A pact that could bring closure to a 1974 lawsuit over racial segregation in southern Arizona's public schools, could reinstate -even expand- Mexican American studies courses eliminated from classrooms earlier this year by the Tucson Unified School District (TUSD) under pressure from the state government.
Groups representing black and Latino plaintiffs have reached an agreement with the TUSD that could bring closure to the decades old discrimination lawsuit, the Mexican American Legal Defense and Educational Fund (MALDEF) said Monday. The proposal aims to increase racially and ethnically integrated schools, improve magnet schools and programs to promote integration and educational quality and enhance the racial and ethnic diversity of TUSD's administrators, teachers and staff, among other goals.
If approved, however, the plan would also restore courses on Mexican American history and culture that the TUSD eliminated in January, MALDEF Western Regional Counsel Nancy Ramírez said.
"The restoration and expansion of literature and social studies courses that focus on Mexican American experiences recognizes the important role these courses play in engaging students and improving their academic achievement and graduation rates and is a critical strategy for closing the achievement gap for Latino students," she said.
On January 10, the TUSD’s governing board voted 4 to 1 to abandon its controversial Mexican American Studies courses in order to bring the district into compliance with a new law forbidding classes that advocate the overthrow of the United States, promote racial resentment or emphasize students’ ethnicity rather than their individuality.
The law, HB 2281, specifically targeted the district’s Mexican American studies program, which supporters accused of politicizing students and breeding ethnic resentment. The district removed seven book titles on Mexican American studies from its classrooms.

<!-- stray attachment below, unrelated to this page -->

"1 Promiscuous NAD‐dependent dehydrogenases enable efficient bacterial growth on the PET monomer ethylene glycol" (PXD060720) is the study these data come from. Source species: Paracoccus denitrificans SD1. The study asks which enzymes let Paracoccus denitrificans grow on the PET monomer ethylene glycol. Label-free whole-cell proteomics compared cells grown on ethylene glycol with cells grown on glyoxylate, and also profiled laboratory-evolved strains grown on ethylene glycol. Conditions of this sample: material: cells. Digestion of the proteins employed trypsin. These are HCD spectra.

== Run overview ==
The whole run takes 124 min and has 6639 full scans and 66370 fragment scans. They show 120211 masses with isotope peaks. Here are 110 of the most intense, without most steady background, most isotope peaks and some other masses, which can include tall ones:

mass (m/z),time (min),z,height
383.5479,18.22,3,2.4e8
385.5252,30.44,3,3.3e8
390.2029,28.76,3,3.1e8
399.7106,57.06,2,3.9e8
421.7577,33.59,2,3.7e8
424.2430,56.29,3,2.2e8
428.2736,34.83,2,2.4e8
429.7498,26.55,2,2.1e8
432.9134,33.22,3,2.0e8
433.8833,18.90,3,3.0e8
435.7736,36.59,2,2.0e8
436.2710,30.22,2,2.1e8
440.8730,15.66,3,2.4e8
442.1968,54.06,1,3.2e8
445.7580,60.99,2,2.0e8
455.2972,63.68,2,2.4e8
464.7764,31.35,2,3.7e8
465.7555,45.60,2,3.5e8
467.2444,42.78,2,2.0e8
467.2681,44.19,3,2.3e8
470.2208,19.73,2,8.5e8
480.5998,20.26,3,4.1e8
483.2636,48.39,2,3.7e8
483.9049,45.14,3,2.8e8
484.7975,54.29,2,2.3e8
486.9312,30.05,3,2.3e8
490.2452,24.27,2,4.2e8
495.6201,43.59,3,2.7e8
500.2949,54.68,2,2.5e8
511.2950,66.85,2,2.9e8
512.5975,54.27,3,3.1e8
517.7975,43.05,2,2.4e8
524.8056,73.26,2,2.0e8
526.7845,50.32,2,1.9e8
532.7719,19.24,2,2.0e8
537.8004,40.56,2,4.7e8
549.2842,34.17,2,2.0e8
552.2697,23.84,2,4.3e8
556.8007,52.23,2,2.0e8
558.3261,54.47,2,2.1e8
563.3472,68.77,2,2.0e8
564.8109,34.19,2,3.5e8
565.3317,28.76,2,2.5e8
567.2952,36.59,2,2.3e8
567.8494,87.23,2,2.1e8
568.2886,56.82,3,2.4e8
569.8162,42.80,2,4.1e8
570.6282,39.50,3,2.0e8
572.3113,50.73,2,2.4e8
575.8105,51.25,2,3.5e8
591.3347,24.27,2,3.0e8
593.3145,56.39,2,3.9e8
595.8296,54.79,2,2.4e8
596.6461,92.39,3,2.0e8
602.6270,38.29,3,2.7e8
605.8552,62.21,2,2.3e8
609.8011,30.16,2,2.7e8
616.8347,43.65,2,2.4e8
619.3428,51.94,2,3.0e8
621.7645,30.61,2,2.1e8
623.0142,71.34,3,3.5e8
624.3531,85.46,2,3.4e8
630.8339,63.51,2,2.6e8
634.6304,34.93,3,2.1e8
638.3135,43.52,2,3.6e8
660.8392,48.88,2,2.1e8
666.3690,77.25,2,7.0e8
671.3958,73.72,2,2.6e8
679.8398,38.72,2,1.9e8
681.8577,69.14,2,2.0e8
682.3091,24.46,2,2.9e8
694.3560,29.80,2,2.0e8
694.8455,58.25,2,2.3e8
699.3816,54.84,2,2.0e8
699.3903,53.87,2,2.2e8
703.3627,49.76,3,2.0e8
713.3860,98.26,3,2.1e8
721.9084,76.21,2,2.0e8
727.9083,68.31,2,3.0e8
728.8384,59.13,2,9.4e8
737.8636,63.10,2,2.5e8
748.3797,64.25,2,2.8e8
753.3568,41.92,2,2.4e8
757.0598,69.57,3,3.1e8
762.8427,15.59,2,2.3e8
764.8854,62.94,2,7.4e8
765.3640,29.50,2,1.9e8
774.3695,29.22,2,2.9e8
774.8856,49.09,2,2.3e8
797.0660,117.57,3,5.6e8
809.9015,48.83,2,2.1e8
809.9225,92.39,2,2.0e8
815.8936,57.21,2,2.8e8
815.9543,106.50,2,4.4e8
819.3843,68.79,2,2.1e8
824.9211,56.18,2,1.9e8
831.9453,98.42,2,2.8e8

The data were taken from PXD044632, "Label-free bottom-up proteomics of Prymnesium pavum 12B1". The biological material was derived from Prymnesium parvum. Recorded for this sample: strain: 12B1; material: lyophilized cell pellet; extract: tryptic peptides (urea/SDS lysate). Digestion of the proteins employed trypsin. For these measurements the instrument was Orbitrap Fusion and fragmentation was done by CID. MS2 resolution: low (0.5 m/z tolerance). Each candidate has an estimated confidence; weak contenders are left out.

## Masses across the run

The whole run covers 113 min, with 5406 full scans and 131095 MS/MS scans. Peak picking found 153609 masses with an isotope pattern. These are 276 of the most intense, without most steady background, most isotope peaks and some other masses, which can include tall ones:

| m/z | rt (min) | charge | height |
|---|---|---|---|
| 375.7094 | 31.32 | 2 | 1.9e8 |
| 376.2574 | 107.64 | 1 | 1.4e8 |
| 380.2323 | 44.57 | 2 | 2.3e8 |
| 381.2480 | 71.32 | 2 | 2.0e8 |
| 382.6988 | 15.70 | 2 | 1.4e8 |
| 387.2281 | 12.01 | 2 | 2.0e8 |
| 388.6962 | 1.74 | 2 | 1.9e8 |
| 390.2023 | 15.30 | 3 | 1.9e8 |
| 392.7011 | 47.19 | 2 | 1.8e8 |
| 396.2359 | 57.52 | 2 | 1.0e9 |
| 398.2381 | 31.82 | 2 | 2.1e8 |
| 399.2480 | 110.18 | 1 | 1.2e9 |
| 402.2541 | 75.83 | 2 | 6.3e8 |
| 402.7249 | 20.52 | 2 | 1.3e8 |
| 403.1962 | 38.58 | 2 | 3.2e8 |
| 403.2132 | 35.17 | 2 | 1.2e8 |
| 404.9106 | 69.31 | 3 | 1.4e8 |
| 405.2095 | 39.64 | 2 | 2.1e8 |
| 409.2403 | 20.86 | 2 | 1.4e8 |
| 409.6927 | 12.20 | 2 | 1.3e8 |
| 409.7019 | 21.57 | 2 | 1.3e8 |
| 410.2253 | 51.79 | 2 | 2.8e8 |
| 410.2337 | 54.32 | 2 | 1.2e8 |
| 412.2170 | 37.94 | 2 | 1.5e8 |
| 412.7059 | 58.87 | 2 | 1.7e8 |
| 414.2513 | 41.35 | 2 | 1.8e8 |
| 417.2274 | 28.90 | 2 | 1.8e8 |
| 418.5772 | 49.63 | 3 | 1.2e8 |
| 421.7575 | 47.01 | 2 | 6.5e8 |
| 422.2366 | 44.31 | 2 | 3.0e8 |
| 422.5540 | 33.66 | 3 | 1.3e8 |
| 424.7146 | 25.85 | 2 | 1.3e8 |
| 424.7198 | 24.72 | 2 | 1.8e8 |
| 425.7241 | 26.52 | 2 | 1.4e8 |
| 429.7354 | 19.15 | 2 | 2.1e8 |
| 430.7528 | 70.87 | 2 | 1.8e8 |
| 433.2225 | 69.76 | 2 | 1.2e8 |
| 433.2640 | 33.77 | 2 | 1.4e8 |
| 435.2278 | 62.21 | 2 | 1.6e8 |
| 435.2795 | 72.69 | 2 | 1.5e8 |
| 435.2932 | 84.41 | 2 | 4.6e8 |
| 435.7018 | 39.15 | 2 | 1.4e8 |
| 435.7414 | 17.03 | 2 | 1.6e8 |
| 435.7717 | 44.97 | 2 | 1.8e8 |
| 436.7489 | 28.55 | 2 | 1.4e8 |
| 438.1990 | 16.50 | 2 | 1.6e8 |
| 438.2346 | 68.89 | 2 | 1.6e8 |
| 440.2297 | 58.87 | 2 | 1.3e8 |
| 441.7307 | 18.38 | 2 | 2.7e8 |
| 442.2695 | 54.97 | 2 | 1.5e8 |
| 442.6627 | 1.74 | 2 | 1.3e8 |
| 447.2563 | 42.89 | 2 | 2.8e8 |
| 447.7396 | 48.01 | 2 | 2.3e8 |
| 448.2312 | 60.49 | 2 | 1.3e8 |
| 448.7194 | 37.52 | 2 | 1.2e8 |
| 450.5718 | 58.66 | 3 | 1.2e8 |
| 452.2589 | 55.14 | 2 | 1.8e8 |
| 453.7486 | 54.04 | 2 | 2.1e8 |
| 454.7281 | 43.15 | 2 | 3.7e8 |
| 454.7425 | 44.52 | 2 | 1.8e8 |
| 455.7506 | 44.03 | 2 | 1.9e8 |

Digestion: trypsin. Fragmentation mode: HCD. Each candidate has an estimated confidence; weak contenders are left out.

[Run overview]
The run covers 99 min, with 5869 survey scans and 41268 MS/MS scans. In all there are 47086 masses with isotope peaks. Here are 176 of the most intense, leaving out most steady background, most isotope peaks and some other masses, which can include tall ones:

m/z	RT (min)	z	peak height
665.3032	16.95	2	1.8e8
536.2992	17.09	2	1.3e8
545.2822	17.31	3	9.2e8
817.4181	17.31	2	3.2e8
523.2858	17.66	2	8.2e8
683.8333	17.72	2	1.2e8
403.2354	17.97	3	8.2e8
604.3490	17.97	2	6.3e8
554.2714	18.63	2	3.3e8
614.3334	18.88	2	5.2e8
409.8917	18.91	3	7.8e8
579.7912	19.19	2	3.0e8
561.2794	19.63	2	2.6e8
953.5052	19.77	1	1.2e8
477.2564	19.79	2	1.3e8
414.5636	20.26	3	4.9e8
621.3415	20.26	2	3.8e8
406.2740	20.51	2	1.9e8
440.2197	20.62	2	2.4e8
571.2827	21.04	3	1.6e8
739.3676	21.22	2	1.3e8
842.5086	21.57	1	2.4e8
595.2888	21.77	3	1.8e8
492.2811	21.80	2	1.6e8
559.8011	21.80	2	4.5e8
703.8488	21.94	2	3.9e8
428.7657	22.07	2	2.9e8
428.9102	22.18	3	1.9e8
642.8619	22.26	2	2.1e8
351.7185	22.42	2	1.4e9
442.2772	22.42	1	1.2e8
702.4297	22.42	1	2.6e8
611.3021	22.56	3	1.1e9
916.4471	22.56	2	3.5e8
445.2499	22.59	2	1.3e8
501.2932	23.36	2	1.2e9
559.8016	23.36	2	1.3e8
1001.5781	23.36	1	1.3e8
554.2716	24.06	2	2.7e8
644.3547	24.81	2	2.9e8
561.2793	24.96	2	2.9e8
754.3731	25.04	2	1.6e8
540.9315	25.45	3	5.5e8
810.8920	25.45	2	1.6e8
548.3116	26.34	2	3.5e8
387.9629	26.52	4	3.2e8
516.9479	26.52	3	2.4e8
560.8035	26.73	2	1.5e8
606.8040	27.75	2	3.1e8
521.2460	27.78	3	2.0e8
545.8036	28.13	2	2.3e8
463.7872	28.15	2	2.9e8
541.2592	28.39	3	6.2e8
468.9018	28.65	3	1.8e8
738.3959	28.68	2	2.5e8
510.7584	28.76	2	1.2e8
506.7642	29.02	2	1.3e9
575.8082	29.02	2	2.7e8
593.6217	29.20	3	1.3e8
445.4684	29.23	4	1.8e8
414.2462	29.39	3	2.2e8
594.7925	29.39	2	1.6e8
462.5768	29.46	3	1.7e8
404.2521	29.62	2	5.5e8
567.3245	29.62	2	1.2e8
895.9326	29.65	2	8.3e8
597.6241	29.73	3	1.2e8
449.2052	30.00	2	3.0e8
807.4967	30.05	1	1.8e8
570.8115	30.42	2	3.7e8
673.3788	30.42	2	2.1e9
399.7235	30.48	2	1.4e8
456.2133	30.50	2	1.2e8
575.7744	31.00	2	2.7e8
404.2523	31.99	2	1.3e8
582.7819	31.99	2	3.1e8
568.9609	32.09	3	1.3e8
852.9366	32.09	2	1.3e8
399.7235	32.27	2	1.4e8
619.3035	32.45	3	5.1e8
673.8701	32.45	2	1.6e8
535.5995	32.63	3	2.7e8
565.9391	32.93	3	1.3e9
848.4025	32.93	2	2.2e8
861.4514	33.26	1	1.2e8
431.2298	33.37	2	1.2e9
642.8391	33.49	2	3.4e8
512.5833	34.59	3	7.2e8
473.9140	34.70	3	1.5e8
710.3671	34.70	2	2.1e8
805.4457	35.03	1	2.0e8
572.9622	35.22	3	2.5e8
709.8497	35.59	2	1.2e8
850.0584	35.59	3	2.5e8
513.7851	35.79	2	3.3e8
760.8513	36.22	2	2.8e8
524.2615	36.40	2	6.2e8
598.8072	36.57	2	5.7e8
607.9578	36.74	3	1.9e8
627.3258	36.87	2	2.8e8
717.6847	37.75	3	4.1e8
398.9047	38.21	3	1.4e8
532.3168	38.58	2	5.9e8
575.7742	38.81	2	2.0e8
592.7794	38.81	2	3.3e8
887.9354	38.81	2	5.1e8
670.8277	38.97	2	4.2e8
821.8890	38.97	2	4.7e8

Arizona's Superintendent of Schools led the fight against the curricula in TUSD, the biggest school district in southern Arizona with a 60 percent Latino student population, because he said it teaches students to resent Anglos.
In an interview with Fox News Latino earlier this year, Superintendent John Huppenthal said the university system that educated public school teachers is to blame and he expressed interest in taking the curriculum ban to the university level.
“I think that’s where this toxic thing starts from, the universities,” Huppenthal said.
“To me, the pervasive problem was the lack of balance going on in these classes," he explained.
In the wake of Tucson’s suspension of its Mexican American Studies program, a web of censorship and confusion has entangled the city’s public schools. While the district has not expressly banned any books, it has implemented a series of restrictions ranging from outright prohibition of some books from classrooms, to new approval requirements for supplemental texts, and vague instructions regarding how texts may be taught.
So now Latino advocacy groups and state officials await the process for approving the plan announced Monday, while three community forums are being planned to allow parents to voice their opinions.
The comments received about the proposal will be presented before a federal court on Dec. 10; four days later a response must be given to any objections raised against it.
Sylvia Campoy, a teacher and one of the plaintiffs, said they have high hopes that this proposal will transform the TUSD into a school district "open to the community and responsible for the actions it takes."
The lawsuit was filed in May 1974 by the NAACP. Five months later, a group of Hispanics brought a similar suit.
Contains reporting by EFE and a previous Fox News Latino story written by Roque Planas.